I can't tell if I ever sent this one! Either sending or resending now. I often do these late at night and am half asleep.
Dear Mark, Misha and List Readers,
Really, it's money men controlling government officials that control our
money supply. Why do you think so much more is spent on elections than in
salaries for political posts? Why do you suppose top officials get cushy
Fortune 500 positions upon their retirement? Why is it we are in the mess
we are in?
In a certain sense what the "brown recluses" at the centers of their funnel
shaped webs are doing is performing the service of requiring us to raise
our individual consciousnesses or we are mutton on the hook. It's the old
story: The price of freedom is eternal vigilance. Any of us who want to be
free have to get used to awareness and quit yearning for its surcease. We
needn't think of this as bad. Those who want to own everything, control
everything, centralize everything, reduce us to helpless victims, etc. are
doing us a favor with their evil schemes.
I see an awful lot of folks who want to ignore evil and not think about it,
hoping it will go away. Then when rude awakenings come they are paralysed
with fear and they perish. Why be naive? Be suspicious! Be wary! Know your
hole card! Don't tailgate, and don't hang out in the no zone. Spot the
rattlesnake haunts. Know what time of summer a copperhead strikes at
anything. Up-end your boots and shake them out well in the morning before
slipping them on.
The first thing you should do upon boarding a commercial airliner is spot
the emergency exit. Count the rows of seats from yours to that door, and
for that matter to any others. You may have to get out in pitch darkness
with the plane filling with water or burning or some such. If some feeble
oldster or some child is seated by that exit, trade seats so you don't have
to go over and through them to open the escape if the plane goes down.
Pay close attention to all safety precautions. It may make all the
difference. The rest is karma--your just deserts. But this much is not. It
is the price of admission. Education is expensive and this is your tuition.
Don't make light of the "Noah's" who prepare for the worst. Learn all you
can from them.
Do they seem to be doomsayers or am I doomsaying? Many are not, but some
are, and there is a lot to be said for incurring doom by being obsessed
with it. So construct a positive agenda and work toward it. Then, with
awareness of the possibilities of doom, its avoidance is not so impossible.
We see this in events such as the World Trade Organization protests in
Seattle. By and large that was a successful effort to hold the predators at
bay even if it is only for a few days, weeks or months. The winged,
incendiary lizards will be back soon enough, but there is a future as long
as we are wary and prepared. Seek awareness and answers rather than
automaticity and solutions. Wake up and take stock of what goes on.
Passing laws against confidence artistry has never eliminated its
existence. We have both more laws against such stuff than ever AND more of
it. It is the sleepers wearing rose colored aviation goggles who make easy
Seemingly there must be a few devils accruing horrific karma if the rest of
us are to expand our consciousness. This is why we have mercy and
forgiveness and what give these things meaning.
>>Are you serious? Of course the government controls the money supply!
>>Unless you have a really good color copier in your basement...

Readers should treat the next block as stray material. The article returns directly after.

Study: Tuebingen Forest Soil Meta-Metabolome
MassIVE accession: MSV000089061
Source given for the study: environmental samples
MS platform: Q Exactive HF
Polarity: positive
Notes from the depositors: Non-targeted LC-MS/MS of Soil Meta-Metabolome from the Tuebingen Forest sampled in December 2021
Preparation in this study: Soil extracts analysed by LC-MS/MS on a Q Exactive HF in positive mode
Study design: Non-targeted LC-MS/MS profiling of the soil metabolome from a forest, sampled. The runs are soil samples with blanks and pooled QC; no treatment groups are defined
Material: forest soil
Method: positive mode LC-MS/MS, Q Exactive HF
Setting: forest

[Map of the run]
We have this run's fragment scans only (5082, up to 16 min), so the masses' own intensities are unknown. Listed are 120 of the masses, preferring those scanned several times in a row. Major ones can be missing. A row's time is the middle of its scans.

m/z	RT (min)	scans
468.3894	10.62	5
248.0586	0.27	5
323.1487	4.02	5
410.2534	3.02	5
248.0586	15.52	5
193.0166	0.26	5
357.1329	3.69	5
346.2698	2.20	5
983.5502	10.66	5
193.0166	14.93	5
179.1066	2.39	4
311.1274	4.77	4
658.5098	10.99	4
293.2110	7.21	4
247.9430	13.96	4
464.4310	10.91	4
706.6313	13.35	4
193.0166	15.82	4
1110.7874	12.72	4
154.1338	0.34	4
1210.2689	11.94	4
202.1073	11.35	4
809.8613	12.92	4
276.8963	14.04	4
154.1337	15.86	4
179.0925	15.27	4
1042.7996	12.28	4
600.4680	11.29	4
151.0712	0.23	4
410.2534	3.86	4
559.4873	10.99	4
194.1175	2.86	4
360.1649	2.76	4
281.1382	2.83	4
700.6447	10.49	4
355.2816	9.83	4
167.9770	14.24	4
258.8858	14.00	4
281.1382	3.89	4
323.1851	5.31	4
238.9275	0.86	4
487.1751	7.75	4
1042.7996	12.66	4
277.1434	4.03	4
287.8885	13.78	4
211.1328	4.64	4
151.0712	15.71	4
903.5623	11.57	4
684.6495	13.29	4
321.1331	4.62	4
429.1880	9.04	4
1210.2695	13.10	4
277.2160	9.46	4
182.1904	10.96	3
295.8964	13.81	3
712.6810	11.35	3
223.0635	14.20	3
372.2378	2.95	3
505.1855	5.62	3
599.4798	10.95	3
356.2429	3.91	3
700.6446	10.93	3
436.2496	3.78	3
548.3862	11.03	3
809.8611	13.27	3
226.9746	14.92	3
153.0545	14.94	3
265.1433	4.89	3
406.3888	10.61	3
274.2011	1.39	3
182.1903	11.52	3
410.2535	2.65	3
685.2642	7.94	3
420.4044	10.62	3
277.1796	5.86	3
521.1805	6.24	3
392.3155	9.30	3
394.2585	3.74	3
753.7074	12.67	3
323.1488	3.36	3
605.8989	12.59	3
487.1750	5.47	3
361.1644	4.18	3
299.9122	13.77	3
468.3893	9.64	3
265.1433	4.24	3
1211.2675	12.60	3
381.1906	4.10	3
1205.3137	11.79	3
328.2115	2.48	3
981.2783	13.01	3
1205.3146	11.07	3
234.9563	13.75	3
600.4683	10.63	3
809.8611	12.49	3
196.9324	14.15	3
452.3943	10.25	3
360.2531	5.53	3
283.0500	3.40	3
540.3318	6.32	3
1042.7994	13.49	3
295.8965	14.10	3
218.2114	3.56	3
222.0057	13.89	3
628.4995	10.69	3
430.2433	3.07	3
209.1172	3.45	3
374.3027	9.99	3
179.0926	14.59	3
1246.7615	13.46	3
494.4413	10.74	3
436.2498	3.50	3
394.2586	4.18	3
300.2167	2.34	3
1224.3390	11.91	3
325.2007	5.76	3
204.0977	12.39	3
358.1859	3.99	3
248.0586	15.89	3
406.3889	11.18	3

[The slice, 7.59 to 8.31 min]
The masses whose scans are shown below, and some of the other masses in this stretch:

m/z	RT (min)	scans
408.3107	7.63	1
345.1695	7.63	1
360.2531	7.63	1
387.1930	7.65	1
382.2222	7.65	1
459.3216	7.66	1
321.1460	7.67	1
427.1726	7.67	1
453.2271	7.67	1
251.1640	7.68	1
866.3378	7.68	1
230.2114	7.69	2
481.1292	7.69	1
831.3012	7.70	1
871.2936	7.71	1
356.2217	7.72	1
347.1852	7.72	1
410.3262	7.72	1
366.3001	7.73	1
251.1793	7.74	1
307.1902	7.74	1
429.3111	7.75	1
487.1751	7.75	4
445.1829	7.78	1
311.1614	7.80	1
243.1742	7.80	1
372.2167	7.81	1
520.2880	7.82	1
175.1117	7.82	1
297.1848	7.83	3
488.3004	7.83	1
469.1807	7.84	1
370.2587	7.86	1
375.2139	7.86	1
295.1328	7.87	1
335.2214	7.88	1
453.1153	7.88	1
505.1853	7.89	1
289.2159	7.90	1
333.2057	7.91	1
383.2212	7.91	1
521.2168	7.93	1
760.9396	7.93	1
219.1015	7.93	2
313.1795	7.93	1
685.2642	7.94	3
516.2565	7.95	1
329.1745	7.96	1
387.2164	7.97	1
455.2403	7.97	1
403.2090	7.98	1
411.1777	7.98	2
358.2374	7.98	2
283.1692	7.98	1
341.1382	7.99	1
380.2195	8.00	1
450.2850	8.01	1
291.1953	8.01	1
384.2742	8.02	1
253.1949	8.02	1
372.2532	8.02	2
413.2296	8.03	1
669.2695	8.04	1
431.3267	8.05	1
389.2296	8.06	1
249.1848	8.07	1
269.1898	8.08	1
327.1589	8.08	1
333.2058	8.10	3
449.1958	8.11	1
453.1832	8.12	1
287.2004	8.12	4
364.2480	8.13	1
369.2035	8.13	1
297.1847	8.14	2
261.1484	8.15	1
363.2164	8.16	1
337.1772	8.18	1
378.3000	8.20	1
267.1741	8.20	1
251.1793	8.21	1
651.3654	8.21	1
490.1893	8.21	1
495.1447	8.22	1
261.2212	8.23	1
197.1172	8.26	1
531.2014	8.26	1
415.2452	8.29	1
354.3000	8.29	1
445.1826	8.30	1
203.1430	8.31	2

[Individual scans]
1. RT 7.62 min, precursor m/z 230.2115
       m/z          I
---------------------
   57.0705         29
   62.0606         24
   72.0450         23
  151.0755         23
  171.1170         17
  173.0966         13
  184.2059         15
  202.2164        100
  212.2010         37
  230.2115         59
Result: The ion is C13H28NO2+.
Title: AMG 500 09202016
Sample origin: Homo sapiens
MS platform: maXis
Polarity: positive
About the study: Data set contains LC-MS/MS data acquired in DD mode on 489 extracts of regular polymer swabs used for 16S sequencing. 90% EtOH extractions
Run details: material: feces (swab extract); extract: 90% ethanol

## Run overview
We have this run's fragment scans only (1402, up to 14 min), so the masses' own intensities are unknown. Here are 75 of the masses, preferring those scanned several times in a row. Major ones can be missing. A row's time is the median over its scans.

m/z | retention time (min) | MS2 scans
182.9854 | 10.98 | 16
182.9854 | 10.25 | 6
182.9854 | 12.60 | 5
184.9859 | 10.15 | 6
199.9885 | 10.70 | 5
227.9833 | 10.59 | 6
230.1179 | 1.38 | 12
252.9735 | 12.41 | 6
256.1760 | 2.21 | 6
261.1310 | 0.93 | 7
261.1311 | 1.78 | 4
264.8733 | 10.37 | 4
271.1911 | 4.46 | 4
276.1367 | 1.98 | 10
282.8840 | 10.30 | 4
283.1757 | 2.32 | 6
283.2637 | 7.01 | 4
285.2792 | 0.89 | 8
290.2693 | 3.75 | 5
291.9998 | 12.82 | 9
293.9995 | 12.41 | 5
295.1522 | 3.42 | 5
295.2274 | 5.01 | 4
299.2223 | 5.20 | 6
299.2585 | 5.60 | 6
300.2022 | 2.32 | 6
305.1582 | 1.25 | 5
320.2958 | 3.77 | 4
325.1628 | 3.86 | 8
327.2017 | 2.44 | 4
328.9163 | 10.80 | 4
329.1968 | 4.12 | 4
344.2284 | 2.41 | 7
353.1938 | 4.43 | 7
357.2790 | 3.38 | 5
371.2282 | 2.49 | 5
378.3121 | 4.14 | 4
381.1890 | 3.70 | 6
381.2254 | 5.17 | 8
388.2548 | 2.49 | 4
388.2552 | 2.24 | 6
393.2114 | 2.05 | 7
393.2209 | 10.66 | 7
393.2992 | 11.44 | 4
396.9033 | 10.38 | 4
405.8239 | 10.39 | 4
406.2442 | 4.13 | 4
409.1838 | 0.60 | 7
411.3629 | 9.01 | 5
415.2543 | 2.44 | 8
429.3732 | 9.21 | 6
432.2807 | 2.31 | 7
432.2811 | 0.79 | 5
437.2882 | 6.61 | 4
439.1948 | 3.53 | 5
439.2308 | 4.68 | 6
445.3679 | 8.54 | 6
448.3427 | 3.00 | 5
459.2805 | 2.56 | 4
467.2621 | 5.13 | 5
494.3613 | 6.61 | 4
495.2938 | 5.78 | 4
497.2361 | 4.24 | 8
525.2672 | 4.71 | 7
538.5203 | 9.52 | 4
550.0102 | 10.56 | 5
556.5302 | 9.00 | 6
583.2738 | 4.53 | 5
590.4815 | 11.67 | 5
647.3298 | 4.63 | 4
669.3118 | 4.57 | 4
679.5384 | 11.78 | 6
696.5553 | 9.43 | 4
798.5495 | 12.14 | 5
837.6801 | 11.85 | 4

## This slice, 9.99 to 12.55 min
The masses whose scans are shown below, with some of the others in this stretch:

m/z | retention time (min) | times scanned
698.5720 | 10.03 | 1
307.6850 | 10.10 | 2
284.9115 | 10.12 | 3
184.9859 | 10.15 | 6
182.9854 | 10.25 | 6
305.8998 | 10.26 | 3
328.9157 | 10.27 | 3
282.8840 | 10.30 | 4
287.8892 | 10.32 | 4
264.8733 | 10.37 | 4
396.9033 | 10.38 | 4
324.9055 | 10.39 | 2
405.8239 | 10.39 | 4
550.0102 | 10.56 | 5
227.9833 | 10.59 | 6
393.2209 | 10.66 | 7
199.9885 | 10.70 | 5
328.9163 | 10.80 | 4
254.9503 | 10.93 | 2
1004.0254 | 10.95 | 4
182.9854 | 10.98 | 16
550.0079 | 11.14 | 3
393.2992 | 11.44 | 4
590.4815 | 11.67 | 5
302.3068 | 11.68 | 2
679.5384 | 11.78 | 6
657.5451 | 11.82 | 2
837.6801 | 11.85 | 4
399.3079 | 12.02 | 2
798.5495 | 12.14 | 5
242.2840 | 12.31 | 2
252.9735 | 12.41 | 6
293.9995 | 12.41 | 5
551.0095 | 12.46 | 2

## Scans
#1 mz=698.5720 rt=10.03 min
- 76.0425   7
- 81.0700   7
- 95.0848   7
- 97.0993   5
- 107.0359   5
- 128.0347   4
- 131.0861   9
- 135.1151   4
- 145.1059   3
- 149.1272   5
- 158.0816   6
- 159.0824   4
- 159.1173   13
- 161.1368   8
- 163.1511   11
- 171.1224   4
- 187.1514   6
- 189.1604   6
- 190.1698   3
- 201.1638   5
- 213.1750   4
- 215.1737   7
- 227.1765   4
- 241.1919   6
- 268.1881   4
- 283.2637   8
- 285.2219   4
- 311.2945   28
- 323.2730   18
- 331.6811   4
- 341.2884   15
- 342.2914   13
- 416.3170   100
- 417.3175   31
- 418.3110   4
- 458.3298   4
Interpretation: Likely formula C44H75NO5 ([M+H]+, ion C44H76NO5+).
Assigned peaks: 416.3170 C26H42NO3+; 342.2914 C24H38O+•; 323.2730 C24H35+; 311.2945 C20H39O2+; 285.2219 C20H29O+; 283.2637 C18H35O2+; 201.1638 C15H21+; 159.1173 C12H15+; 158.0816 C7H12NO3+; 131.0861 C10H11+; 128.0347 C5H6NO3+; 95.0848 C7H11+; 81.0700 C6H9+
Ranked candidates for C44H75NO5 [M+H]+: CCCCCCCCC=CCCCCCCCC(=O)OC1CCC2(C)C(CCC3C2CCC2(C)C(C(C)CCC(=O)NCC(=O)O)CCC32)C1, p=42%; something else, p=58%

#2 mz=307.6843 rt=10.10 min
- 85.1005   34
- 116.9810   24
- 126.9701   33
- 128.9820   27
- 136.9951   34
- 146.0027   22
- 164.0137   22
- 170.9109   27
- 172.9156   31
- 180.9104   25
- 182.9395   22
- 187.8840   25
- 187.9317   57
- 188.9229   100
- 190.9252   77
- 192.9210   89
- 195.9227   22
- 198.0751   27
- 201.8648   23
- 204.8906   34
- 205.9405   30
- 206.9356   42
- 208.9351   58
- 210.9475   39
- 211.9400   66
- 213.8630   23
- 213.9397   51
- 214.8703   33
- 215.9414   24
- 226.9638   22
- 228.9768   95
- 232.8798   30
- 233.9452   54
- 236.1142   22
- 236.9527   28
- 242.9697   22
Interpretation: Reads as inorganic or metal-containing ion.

>Thanks for saving me the trouble of having to say this, Mark. :^)
>Good heavens, people--wake up and smell the air pollution. Currency
>is, by definition, a centrally controlled system of value that has
>little--if any--connection to anything you can touch, eat, clothe
>your loved ones with, house them or yourself with, grow food upon,
>etc. Its power is mainly symbolic. Which is no less power--but those
>who accumulate abstract power have to have others do concrete reality
>The history of accumulation is ancient. The powerful decided to
>centralize the food supply in Mesopotamia (so that priests and
>merchants accumulated surpluses and set themselves up to control it)
>right after the invention of agriculture and cities. There are some
>historians who argue that the history of agriculture and land use go
>hand-in-glove with the history of accumulation, oppression, and
>Millennia later, the powerful decided to enclose land in Europe and
>destroy the notion of the commons, and to make land ownership a thing
>of documentation and legalese, rather than of concrete work, sharing,
>The history of America (north and south) has been of the powerful
>appropriating--by any means--others' resources, with death or
>withdrawal of life sustenance as the punishment for not going along.
>Resistance to these trends has been what I consider real history. As
>Salvador Allende said, just prior to being murdered by the U.S. CIA:
>"They have the force. They might be able to overcome us, but social
>processes cannot be stopped with crime or force. History is ours. The
>people make it."
>This is a powerful theme in imperial culture: controlling the
>resources, the means of production, the outcomes of that production,
>and the value/valuation of it. Translating common, and concrete,
>things into private, and abstract, ones. And now, with the invention
>of corporations and intellectual property, there ain't nothing don't
>have a price tag or ownership deed nailed to it.
>The Sacagawea coin issue is particularly ironic in this context.
>Thanks, all for listening, and for your thoughts on these issues.
>They are central to rethinking agriculture.
>Center for Integrated Ag Systems, UW-Madison
>UW voice mail: 608-262-8018
>Home office: 415-504-6474 (504-MISH)
>Home office fax: Same as above, phone first for enabling
>A bank is a place that will lend you money
>if you can prove you don't need it. --Bob Hope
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